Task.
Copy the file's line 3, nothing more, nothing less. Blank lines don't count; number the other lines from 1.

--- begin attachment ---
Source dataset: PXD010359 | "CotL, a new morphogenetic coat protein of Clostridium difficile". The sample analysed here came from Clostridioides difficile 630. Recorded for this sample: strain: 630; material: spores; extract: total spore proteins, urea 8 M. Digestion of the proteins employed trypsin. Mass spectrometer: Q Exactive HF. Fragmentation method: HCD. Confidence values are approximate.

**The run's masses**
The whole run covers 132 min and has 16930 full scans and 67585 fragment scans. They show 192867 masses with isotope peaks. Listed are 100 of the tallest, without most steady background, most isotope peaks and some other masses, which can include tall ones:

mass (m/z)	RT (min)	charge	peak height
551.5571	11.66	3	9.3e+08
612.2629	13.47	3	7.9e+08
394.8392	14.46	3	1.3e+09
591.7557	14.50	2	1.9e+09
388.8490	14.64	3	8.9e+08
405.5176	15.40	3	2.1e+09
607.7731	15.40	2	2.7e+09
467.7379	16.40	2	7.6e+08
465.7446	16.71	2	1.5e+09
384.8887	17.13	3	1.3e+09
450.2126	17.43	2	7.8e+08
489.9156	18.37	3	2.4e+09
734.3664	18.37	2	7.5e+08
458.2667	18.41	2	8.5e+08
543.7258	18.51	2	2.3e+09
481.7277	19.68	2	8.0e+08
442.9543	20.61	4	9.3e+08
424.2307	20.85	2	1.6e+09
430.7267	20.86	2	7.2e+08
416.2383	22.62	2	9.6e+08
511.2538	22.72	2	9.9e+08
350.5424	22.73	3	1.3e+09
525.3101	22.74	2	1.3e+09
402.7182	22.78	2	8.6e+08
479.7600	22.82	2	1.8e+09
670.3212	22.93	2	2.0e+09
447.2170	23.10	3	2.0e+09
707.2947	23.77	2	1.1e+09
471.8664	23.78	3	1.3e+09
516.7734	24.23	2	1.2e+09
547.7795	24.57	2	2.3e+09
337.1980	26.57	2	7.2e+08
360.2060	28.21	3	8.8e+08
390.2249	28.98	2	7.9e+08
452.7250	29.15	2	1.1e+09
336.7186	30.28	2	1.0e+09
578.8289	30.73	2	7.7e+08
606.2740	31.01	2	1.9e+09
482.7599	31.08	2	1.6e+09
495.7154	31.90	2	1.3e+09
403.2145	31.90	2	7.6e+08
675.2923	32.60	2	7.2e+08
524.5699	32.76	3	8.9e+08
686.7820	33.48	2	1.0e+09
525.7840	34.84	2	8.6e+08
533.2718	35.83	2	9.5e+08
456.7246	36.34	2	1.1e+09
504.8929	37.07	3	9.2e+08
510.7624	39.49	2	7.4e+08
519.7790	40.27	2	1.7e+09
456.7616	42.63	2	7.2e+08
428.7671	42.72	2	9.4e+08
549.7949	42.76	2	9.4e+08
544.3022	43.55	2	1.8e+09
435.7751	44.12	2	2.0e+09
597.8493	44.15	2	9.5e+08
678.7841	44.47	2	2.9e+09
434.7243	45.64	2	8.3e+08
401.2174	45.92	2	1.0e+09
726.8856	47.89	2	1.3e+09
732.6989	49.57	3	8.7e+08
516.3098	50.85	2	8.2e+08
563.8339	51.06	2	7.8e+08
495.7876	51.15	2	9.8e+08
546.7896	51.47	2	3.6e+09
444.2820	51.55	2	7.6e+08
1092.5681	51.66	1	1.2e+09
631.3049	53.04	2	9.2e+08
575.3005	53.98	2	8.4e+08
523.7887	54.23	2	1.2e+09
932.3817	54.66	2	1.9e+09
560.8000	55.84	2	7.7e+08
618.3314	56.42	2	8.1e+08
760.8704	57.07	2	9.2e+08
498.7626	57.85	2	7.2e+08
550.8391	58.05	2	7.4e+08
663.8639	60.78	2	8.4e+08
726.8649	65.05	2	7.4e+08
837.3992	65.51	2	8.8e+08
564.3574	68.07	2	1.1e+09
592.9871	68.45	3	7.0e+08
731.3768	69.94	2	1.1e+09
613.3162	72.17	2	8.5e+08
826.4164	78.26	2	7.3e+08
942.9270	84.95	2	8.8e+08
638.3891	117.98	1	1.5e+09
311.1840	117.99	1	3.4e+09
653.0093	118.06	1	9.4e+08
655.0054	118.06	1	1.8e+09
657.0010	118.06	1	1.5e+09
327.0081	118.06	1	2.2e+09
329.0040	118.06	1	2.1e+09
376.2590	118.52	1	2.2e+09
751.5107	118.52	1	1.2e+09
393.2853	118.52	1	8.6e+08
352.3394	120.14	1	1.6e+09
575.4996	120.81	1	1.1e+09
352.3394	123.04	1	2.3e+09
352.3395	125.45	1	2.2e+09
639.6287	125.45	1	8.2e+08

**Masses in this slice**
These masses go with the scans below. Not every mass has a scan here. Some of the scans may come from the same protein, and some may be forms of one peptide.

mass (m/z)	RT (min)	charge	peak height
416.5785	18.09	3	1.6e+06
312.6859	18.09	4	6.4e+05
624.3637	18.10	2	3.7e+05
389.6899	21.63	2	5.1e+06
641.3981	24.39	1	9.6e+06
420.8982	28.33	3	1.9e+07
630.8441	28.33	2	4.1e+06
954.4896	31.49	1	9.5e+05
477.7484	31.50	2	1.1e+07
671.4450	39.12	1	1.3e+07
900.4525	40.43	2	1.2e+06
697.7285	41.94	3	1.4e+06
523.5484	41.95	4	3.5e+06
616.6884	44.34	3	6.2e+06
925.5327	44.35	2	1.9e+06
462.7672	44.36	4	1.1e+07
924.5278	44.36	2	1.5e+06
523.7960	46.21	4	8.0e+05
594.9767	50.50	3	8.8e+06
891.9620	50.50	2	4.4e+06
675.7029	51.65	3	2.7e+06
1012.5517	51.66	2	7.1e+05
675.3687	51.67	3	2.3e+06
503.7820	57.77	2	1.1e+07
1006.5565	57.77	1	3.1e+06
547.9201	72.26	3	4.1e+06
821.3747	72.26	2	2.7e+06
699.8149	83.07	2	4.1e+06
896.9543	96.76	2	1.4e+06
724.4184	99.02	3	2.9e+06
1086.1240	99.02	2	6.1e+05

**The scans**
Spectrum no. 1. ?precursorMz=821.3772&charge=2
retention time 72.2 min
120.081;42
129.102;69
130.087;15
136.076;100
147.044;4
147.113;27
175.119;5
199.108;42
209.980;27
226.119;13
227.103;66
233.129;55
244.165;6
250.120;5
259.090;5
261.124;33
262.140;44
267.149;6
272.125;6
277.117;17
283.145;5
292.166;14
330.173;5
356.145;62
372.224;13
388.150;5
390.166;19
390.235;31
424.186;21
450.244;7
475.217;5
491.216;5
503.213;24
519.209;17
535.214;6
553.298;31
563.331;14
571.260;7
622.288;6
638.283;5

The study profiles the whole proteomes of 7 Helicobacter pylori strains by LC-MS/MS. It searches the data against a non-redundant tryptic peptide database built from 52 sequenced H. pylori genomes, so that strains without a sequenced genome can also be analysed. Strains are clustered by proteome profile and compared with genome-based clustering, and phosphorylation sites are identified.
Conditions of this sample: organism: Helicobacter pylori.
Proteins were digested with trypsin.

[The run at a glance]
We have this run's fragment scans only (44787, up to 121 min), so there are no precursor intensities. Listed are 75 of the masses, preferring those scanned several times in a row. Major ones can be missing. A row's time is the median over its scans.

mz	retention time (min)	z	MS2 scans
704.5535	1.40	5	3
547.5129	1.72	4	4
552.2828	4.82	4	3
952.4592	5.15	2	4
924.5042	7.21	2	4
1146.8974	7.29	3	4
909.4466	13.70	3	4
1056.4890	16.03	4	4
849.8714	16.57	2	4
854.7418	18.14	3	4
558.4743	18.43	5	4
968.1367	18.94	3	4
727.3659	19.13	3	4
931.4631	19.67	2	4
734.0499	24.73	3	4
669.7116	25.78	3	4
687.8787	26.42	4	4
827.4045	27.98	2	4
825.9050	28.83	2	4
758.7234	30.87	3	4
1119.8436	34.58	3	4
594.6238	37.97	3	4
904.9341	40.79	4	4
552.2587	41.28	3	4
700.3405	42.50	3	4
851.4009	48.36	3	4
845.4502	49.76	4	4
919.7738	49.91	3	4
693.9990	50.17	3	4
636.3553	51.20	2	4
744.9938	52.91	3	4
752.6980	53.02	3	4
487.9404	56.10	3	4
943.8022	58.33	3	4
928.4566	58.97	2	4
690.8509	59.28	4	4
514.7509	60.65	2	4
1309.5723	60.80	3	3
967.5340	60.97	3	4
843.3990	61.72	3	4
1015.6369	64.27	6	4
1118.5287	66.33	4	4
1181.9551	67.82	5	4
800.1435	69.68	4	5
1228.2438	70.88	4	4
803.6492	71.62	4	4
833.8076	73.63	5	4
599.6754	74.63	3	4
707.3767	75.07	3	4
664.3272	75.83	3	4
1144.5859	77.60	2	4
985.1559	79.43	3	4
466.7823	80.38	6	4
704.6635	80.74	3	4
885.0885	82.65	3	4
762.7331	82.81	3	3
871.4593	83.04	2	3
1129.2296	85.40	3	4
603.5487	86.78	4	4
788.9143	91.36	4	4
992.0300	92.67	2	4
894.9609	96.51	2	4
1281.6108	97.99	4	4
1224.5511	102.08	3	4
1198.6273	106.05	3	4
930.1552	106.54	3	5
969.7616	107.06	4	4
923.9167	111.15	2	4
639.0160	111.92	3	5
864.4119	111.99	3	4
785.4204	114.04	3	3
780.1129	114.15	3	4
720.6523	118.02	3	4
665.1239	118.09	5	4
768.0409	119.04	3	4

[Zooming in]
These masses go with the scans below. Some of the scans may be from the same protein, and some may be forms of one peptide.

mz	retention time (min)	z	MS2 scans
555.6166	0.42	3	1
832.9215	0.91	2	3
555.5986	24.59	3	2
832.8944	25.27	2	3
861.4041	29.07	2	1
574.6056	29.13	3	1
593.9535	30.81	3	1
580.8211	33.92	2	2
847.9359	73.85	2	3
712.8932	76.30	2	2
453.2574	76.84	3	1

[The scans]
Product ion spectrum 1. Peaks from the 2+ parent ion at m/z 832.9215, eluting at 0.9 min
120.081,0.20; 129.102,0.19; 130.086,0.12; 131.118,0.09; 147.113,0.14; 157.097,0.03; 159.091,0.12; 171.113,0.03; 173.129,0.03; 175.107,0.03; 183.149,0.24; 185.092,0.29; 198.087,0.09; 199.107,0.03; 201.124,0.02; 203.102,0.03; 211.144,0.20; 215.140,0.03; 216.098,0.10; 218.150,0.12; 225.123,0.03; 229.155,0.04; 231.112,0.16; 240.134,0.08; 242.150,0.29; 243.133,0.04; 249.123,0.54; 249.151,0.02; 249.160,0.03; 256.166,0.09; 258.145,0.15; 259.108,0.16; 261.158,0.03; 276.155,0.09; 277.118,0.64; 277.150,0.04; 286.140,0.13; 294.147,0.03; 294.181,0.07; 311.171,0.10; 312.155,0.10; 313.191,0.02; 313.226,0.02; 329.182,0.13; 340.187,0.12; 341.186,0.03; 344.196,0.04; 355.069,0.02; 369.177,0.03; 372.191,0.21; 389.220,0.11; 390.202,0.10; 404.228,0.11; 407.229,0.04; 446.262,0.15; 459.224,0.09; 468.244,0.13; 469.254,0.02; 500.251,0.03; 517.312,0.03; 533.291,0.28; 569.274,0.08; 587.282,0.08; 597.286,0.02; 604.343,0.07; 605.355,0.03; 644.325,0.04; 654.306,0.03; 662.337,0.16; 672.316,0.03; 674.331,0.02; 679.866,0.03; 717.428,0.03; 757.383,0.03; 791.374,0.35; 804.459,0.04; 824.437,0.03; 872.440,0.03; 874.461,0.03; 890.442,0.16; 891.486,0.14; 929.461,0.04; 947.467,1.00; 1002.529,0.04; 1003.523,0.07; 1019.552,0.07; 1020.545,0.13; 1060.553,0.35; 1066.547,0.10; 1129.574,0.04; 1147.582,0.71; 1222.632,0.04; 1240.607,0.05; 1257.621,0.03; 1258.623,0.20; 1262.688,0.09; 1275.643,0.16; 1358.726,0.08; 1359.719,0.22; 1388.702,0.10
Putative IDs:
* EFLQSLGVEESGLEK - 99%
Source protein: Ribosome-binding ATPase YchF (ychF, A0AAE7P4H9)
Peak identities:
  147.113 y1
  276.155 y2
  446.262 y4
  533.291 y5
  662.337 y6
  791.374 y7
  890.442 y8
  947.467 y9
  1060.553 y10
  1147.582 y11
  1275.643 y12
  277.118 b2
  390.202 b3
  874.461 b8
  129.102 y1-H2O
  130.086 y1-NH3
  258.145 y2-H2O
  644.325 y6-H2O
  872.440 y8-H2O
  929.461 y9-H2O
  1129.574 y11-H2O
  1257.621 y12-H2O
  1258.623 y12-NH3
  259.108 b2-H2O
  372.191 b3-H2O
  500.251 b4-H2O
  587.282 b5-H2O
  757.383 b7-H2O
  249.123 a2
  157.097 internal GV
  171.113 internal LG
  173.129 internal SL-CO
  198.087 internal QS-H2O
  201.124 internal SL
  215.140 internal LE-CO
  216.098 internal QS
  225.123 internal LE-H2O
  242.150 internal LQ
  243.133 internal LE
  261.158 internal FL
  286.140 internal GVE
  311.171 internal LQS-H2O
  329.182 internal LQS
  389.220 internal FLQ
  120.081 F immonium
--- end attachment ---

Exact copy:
The whole run covers 132 min and has 16930 full scans and 67585 fragment scans. They show 192867 masses with isotope peaks. Listed are 100 of the tallest, without most steady background, most isotope peaks and some other masses, which can include tall ones: